Since some schools across the UK have started to re-open in phases, it’s opened up a whole new set of questions for families. What will it be like for our kids? How will my child adjust to school after months at home? As well as adjusting academically to full-time education again, the emotional impact will be big too. We spoke to NHS Senior Clinical Psychologist, Dr Shreena Ghelani, about how parents can help their get kids ready to return to school, whenever that might be. Here’s what she had to say: Prepare in advance Before it’s time for them to go back, keep school in the minds of your kids – drive past the school if you can so that they can see that it’s still there. When they’ve been given a return date, treat it like the beginning of the school year. Do a test run of getting ready in the morning, make sure school uniform fits, practice packing bags and walking the route to school. For younger children, they may need a settling in period again – parents may have to come into the classroom and ensure their child is settled. For teenagers – use the time while they’re still at home to keep their friendships alive by video call etc. This will help make returning back to their peer group feel less unfamiliar. One step at a time Even when school re starts, you may find that children are more tired than usual by the extra demands and sensory stimulation placed on them. Ease them back in to their routine gently and wait to start other activities (clubs and activities) in a few weeks time. Manage expectations When the time comes, you’ll find you’ll feel less stressed if you know there will be bumps in the road. Allow enough space and time in a new schedule for any hiccups so that you’re not having to manage too many demands (i.e batch cook dinners before hand, don’t agree to extra activities or if possible, adopt flexible working hours). Try to notice if you’re feeling anxious about the return to school in any way and if so, spend some time thinking about it and unpicking it. If children pick up on your anxieties they may feel anxious too. Managing worry and anxiety If you know your child might struggle with going back to school, try developing a toolbox of things they can do when they are worried at school. This might include a song to sing to them selves, visualising a calm place, some affirmation cards, practicing a breathing techniques and identifying safe staff they can tell. You can make this box together and the child can take some bits with them to school. Speak to your children about the impact of Coronavirus Let children know that it is likely that other families have been impacted by the virus (whether that’s key worker parents working hard, or family bereavements). Encourage your child to be patient with and kind to other children. Talk to them about what they might still be expected to do – not hug friends, wash their hands often, not share food or toys etc. For any children with special educational needs, they might need adaptations made for them. This might include visiting the school while it’s empty to familiarise them with the space, a video call with their teacher or a more phased return than other pupils – whatever’s best for them.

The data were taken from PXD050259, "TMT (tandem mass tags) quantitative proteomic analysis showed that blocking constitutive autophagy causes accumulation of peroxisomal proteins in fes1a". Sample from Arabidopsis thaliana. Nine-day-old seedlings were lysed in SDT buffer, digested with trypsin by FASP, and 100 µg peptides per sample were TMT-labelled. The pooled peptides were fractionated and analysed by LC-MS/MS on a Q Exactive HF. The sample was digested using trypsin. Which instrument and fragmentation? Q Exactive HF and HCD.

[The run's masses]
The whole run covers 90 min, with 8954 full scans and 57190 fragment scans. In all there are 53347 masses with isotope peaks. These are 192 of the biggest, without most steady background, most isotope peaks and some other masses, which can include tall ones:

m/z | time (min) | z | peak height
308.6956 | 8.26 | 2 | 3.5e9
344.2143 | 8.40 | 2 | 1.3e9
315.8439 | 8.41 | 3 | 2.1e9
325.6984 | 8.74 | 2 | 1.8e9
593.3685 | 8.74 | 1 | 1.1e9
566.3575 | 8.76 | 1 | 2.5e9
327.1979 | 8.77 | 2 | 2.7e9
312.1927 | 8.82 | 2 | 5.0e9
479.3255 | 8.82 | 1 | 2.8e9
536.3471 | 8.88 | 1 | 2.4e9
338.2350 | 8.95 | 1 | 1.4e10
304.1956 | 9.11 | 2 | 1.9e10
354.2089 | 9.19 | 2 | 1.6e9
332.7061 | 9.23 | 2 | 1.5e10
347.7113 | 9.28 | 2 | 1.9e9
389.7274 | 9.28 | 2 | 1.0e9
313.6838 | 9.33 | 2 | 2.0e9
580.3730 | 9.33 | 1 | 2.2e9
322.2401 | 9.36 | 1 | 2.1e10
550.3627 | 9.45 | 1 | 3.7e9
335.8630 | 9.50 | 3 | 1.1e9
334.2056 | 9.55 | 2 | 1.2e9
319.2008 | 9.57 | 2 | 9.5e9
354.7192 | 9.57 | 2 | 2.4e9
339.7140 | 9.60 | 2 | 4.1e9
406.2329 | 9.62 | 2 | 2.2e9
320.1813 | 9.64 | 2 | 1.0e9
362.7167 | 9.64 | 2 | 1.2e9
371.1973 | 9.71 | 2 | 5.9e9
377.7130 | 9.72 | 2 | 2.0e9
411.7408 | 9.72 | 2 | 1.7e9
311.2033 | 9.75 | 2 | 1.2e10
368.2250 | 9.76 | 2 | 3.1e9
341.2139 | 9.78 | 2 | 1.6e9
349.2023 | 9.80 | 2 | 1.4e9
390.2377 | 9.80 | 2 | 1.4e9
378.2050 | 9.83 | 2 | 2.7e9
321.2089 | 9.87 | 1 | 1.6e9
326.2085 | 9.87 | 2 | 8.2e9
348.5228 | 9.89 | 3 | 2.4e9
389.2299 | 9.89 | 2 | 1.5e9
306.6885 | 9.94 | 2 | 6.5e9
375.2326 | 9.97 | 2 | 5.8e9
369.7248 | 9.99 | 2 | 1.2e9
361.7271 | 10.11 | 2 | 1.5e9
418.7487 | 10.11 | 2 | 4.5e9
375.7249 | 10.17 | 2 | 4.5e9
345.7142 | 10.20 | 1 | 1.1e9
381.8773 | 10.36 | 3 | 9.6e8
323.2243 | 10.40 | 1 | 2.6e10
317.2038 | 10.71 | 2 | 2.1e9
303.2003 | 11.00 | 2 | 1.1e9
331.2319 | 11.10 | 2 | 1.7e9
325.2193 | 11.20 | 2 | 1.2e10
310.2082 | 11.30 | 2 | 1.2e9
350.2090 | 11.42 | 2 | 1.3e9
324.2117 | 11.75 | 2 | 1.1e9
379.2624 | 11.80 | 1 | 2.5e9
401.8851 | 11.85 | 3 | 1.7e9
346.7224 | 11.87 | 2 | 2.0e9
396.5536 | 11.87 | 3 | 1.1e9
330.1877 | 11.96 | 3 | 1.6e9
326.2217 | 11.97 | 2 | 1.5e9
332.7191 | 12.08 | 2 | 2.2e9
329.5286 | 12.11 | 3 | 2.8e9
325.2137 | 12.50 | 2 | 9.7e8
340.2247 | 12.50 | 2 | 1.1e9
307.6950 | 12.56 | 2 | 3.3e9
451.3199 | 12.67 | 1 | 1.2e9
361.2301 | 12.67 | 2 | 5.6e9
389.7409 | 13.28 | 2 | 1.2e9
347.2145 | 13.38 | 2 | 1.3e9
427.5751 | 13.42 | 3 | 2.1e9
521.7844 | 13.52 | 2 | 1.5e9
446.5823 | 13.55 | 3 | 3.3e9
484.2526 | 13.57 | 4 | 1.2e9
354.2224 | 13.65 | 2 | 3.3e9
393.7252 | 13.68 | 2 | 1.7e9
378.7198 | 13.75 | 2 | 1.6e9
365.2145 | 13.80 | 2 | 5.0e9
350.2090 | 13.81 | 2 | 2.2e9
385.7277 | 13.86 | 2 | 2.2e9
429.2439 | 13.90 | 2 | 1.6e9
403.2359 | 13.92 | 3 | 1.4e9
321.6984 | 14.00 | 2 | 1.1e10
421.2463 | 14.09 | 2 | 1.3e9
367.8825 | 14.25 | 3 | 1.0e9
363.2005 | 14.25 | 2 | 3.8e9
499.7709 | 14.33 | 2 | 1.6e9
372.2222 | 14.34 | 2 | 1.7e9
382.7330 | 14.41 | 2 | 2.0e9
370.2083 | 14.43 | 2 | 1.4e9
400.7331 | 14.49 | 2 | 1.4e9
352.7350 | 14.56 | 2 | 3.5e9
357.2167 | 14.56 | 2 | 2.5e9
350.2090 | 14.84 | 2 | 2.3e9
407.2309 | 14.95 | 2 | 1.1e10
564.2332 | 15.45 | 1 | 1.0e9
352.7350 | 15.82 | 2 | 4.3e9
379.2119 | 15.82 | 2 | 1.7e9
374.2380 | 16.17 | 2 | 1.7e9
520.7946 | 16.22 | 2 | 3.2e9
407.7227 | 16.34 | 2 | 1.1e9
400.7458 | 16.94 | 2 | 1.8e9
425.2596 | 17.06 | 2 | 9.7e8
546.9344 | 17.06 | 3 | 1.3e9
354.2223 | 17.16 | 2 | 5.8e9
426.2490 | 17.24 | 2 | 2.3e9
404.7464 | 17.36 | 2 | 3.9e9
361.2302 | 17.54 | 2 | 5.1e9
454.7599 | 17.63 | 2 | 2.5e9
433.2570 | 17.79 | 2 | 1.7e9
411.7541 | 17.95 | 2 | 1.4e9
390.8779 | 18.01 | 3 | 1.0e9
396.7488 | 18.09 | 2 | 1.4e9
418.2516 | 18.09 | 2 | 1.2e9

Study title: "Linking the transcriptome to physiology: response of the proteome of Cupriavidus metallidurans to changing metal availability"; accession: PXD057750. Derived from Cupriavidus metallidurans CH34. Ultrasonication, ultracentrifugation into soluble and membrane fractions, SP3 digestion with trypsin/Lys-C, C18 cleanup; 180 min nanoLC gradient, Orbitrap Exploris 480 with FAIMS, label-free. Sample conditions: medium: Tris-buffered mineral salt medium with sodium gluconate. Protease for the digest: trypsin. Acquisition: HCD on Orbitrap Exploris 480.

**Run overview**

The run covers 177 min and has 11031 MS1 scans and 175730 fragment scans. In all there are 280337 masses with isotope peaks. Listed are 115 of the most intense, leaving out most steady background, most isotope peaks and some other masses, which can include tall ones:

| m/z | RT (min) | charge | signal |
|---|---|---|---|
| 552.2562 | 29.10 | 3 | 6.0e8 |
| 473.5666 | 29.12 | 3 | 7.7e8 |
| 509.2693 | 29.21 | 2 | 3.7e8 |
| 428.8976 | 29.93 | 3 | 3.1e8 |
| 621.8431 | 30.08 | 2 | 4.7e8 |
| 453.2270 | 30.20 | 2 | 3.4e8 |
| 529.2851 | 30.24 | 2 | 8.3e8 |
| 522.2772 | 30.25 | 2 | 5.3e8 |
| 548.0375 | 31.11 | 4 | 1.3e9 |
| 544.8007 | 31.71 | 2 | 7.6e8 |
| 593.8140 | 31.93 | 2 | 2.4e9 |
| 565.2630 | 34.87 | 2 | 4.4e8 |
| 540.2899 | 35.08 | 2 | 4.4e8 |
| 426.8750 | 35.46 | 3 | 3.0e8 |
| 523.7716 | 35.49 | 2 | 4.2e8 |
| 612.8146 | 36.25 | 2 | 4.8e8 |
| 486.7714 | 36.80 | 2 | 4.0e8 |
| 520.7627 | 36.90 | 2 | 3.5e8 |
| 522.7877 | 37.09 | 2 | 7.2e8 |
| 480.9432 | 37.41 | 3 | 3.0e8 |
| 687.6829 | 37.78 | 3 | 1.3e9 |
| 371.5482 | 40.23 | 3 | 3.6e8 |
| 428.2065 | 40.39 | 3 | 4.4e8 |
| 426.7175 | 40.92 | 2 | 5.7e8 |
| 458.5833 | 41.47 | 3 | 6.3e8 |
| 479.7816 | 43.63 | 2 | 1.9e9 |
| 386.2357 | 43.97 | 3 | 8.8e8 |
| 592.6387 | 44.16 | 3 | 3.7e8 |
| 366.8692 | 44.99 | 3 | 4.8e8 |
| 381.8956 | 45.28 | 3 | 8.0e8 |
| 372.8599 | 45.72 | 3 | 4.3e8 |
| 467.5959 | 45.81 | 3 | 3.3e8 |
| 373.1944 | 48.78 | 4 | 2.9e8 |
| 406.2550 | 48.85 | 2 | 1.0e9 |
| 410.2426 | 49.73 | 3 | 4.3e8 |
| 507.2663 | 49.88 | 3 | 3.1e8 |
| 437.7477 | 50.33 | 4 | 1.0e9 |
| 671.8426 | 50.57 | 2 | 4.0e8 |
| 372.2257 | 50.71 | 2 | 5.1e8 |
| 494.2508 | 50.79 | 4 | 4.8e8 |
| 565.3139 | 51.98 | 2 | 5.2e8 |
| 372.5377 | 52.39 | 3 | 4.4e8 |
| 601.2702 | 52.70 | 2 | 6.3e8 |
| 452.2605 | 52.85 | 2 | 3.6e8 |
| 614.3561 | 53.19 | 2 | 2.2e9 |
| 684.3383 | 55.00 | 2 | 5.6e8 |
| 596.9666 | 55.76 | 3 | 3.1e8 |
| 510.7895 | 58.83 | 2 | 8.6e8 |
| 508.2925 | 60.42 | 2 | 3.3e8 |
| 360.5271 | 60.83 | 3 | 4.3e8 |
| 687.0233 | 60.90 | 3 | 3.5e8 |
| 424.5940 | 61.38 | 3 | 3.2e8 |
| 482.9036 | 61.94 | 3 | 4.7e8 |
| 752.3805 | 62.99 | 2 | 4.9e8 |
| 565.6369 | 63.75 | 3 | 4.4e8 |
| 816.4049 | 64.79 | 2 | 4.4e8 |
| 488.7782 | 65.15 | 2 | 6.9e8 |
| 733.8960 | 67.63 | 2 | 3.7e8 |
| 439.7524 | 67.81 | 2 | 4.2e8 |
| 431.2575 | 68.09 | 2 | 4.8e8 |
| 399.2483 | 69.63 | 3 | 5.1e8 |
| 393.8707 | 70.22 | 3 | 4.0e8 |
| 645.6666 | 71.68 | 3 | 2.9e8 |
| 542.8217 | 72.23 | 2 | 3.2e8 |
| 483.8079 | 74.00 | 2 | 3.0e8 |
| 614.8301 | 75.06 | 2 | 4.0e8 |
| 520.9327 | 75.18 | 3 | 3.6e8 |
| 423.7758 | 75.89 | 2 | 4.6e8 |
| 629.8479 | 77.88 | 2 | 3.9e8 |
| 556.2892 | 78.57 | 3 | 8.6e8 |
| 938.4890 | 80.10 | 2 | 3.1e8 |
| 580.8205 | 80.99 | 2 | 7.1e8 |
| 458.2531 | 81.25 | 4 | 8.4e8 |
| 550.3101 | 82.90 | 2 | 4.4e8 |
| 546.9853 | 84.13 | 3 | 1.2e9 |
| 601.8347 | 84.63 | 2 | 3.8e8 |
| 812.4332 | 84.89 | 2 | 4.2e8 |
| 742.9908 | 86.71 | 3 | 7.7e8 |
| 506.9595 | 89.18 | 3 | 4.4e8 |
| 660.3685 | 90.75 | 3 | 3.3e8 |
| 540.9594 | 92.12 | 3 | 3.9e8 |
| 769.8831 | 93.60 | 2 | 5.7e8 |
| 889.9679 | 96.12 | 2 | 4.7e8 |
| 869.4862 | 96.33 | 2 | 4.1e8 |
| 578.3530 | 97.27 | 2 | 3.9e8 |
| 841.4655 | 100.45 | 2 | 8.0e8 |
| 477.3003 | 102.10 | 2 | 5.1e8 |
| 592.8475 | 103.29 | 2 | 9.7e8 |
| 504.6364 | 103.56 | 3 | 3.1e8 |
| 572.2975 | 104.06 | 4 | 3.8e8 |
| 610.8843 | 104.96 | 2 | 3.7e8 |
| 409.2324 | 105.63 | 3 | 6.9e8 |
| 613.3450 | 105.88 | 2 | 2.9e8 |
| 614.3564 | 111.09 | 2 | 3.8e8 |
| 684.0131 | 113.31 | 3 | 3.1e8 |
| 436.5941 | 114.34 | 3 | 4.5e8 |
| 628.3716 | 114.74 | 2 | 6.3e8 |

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University of Virginia

The University of Virginia is an iconic public institution of higher education, boasting nationally ranked schools and programs, distinguished faculty, a major academic medical center and proud history as a renowned research university.